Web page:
Videos on Facebook now get 4 billion daily views, almost four times the figure from a year ago, according to Fortune. And it’s working for online publishers too: Buzzfeed had 500 million video views on Facebook in April, while Mic saw 33 million views from 8 videos in just two months.
That kind of reach will increase Facebook video’s appeal to marketers. A recent survey by marketing firm Mixpo, charted for us by BI Intelligence, indicates Facebook is quickly becoming the choice of platform for video marketers. Of the 125 US marketing and media executives surveyed, 87% said they plan to run an ad campaign on Facebook’s video platform this year. That’s 24 percentage points up from the people who said they ran a video ad campaign on Facebook last year. Facebook’s video platform is also more popular than YouTube video now, according to the survey.
Since the survey only asked 125 people, the results should be taken with a grain of salt. And YouTube still owns a wider video creator base, a stronger copyright policy, and a more established revenue-sharing model than Facebook, BI Intelligence says. But it’s also proof that advertisers will only continue to spend more on social video, with Facebook video being a major recipient of their spending.
Facebook users are impacted by video ads even before viewing them for a full second, according to a Nielsen study commissioned by the social network’s marketing science team.
Facebook explained the motivation behind the study in a Facebook for Business post:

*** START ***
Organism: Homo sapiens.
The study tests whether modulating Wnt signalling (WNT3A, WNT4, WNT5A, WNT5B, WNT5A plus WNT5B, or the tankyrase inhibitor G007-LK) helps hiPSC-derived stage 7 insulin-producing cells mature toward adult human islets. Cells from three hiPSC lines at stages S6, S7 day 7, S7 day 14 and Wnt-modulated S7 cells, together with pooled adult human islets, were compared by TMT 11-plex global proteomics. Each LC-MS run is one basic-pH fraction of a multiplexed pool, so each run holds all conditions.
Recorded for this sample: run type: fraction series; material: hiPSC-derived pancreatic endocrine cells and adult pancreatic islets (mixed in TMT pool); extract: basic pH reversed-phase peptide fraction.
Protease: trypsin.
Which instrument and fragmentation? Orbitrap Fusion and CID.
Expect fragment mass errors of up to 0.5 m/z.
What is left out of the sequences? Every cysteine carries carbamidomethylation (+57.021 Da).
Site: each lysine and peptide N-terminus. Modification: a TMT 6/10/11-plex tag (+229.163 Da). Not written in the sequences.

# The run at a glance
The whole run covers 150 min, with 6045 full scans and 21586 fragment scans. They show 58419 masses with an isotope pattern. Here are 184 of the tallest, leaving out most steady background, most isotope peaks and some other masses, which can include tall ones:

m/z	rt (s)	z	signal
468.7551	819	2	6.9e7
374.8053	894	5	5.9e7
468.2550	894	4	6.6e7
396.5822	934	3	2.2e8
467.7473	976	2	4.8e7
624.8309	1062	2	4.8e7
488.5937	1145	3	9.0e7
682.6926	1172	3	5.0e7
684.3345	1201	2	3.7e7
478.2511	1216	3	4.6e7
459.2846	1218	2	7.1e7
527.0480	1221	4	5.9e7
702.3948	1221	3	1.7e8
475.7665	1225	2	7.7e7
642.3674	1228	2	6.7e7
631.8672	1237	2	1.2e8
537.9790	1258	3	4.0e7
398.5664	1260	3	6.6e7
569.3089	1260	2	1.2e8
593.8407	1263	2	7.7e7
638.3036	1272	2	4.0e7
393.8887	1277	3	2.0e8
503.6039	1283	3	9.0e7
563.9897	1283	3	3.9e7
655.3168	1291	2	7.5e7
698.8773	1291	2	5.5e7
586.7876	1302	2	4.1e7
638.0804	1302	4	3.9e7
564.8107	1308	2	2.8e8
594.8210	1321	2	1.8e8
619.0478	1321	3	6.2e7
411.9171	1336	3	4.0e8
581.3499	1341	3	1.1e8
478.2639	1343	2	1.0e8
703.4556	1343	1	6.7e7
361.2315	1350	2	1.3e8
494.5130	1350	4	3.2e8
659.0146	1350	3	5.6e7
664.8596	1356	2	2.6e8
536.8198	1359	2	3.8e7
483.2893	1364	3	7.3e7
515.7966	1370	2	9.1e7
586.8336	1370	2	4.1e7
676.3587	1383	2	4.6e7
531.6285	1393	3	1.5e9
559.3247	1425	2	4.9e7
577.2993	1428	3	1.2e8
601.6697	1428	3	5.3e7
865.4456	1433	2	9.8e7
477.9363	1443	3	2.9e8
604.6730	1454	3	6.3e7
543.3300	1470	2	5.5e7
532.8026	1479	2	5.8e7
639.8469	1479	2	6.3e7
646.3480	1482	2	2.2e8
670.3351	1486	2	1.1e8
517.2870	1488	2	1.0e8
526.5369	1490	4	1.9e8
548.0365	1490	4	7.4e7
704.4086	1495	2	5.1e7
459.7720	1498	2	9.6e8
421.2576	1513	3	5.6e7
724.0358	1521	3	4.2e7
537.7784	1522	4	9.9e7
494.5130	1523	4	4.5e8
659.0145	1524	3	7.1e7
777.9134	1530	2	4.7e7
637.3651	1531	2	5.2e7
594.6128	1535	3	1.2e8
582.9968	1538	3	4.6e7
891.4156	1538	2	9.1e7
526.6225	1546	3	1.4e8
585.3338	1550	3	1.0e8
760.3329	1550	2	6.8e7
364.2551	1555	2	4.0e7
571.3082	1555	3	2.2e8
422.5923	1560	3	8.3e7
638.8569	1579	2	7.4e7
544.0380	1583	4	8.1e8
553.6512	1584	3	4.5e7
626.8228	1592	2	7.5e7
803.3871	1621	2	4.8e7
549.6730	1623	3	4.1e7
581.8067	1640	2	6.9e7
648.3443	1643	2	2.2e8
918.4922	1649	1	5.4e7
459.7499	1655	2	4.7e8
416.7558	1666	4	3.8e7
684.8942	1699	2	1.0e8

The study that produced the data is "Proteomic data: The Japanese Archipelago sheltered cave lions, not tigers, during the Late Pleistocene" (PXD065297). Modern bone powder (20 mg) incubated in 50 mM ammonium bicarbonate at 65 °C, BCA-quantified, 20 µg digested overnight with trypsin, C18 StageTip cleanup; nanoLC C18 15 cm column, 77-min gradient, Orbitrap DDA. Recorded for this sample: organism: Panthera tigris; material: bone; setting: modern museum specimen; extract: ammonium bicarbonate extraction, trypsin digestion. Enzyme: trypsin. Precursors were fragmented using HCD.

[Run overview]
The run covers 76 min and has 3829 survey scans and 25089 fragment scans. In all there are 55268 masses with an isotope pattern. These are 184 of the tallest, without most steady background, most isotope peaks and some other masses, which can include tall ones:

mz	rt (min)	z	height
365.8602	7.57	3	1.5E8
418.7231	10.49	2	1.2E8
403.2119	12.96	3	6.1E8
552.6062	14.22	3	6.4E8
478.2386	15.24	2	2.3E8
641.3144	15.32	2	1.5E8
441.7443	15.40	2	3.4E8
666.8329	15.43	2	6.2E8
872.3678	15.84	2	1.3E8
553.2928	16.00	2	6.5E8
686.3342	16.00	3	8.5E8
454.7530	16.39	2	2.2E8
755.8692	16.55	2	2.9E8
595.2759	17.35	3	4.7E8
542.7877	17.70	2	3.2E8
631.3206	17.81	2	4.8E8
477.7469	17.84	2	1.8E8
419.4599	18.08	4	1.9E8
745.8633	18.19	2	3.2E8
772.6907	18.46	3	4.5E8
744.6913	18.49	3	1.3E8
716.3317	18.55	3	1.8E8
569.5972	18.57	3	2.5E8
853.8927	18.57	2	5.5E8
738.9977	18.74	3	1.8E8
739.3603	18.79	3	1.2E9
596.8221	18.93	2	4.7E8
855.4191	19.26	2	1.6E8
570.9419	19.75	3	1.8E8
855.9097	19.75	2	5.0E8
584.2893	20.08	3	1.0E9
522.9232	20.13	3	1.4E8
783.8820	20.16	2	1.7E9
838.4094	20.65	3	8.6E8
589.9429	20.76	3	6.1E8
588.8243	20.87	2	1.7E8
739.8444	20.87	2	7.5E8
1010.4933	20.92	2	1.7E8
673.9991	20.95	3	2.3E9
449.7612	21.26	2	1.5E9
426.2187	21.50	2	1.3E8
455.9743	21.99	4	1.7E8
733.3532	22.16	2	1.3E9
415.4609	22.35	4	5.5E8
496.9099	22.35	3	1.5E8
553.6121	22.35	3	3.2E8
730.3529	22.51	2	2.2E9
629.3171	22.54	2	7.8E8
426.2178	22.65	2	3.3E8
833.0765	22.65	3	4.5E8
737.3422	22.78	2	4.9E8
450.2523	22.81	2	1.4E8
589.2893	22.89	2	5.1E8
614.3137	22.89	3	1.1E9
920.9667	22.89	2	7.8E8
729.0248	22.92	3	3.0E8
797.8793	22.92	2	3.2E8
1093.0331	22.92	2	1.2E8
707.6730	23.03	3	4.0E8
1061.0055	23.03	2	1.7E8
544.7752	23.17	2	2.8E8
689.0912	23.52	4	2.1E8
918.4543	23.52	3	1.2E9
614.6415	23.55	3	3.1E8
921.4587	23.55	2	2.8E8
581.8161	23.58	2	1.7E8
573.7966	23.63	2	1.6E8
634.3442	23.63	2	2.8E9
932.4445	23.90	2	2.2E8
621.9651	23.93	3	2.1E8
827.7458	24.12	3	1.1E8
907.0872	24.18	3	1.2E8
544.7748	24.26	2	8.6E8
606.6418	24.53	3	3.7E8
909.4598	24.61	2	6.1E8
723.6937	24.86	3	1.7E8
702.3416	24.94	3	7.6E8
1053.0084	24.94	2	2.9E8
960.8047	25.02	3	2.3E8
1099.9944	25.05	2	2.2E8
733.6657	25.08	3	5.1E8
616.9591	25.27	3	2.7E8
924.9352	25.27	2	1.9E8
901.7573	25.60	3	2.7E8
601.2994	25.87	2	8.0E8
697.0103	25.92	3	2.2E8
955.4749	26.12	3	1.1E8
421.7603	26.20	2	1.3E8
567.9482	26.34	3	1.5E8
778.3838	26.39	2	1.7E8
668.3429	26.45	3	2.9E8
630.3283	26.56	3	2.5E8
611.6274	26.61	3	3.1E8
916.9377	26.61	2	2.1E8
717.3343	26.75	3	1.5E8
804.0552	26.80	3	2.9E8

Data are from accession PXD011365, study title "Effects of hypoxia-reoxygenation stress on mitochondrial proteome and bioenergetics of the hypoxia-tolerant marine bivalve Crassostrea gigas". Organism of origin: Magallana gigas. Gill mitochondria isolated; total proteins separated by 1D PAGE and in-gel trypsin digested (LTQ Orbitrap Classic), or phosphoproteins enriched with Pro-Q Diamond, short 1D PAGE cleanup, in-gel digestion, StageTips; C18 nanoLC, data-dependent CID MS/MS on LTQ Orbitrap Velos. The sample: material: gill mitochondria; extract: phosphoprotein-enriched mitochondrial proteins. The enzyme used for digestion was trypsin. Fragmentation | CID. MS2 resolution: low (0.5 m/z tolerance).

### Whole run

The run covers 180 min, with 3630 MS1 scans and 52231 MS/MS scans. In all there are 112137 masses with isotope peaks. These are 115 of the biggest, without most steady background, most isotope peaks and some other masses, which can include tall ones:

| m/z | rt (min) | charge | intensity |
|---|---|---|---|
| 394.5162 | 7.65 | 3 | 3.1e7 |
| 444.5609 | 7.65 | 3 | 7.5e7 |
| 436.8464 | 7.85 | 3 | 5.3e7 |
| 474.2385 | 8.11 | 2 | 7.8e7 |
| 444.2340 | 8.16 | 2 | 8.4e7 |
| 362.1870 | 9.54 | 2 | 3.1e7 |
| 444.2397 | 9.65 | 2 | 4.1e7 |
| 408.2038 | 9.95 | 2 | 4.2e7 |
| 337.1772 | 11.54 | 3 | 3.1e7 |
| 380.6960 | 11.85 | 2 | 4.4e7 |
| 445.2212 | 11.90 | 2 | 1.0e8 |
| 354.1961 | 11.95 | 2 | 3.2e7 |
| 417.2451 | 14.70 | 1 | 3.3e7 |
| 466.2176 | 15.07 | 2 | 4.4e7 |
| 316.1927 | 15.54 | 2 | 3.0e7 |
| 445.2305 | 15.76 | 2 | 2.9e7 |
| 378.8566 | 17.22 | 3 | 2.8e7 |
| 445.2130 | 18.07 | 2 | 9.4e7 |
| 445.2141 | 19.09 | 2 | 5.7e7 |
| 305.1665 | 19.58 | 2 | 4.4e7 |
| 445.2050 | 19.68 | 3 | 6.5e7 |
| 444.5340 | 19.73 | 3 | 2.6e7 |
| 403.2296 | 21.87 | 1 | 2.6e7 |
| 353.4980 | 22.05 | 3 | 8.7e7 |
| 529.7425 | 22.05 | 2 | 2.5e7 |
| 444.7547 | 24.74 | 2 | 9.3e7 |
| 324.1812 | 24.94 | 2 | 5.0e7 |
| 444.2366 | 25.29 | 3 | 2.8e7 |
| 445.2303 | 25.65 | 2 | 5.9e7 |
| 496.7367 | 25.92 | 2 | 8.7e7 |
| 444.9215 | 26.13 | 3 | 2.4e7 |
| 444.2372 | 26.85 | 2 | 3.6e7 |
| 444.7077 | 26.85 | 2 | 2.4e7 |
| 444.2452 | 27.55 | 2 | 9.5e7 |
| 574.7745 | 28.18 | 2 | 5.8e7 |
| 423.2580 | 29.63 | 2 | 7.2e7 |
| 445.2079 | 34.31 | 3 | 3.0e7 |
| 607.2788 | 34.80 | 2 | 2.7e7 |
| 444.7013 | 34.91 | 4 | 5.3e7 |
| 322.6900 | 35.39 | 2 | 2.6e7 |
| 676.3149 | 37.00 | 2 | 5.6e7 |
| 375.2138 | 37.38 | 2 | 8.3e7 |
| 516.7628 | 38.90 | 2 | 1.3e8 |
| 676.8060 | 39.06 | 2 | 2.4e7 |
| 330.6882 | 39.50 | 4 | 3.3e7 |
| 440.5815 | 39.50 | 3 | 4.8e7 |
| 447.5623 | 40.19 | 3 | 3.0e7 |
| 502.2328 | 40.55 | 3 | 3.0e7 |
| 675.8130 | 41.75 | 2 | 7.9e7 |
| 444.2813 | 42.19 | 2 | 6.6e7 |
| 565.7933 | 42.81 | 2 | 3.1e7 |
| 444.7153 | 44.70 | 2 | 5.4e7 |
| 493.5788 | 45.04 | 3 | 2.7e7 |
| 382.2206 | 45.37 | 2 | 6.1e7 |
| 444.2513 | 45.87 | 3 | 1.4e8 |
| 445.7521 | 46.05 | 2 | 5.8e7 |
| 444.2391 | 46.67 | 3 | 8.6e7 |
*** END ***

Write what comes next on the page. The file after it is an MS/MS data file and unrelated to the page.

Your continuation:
Online channels like News Feed changed how people consume content, giving them the power to decide what content (including ads) warrants their attention. If they don’t like what they see, they scroll past it. And even if they do stop long enough to see a video ad, people respond differently to videos. Some people see the video but don’t stick around to watch it. Others watch part of the video and move on. So how do you quantify the total value of a video ad online, where reach and views are often different?
Results show that from the moment a video ad was viewed (even before one second), lift happened across ad recall, brand awareness and purchase consideration. This means that even people who never watched the video but did see the impression were still impacted by the ad. And, as expected, lift increased the longer people watch the ad.
The data shows that people who watched under three seconds of the video ad created up to 47 percent of the total campaign value, and people who watched for fewer than 10 seconds created up to 74 percent, depending on the metric. That means that while lift continued to increase the longer people watched, people didn’t have to watch a whole video to be affected by the ad. Even video views under 10 seconds effectively build awareness and drive purchase intent.
Finally, Facebook provided the following takeaways for marketers:
As people consume digital content differently, it’s clear that video view counts alone don’t tell advertisers enough about the value driven from digital video ads. Marketers should experiment with shorter ad creative to drive value for their brand, keeping in mind that value increases the longer people watch. And as always, advertisers should continue optimizing ads for campaign goals, but going forward, they also need to look deeper than view counts to measure total campaign value.
Every part of a video view — from the initial impression to a complete video view and everything in between — drives value.
Understanding this helps advertisers build content and evaluate success.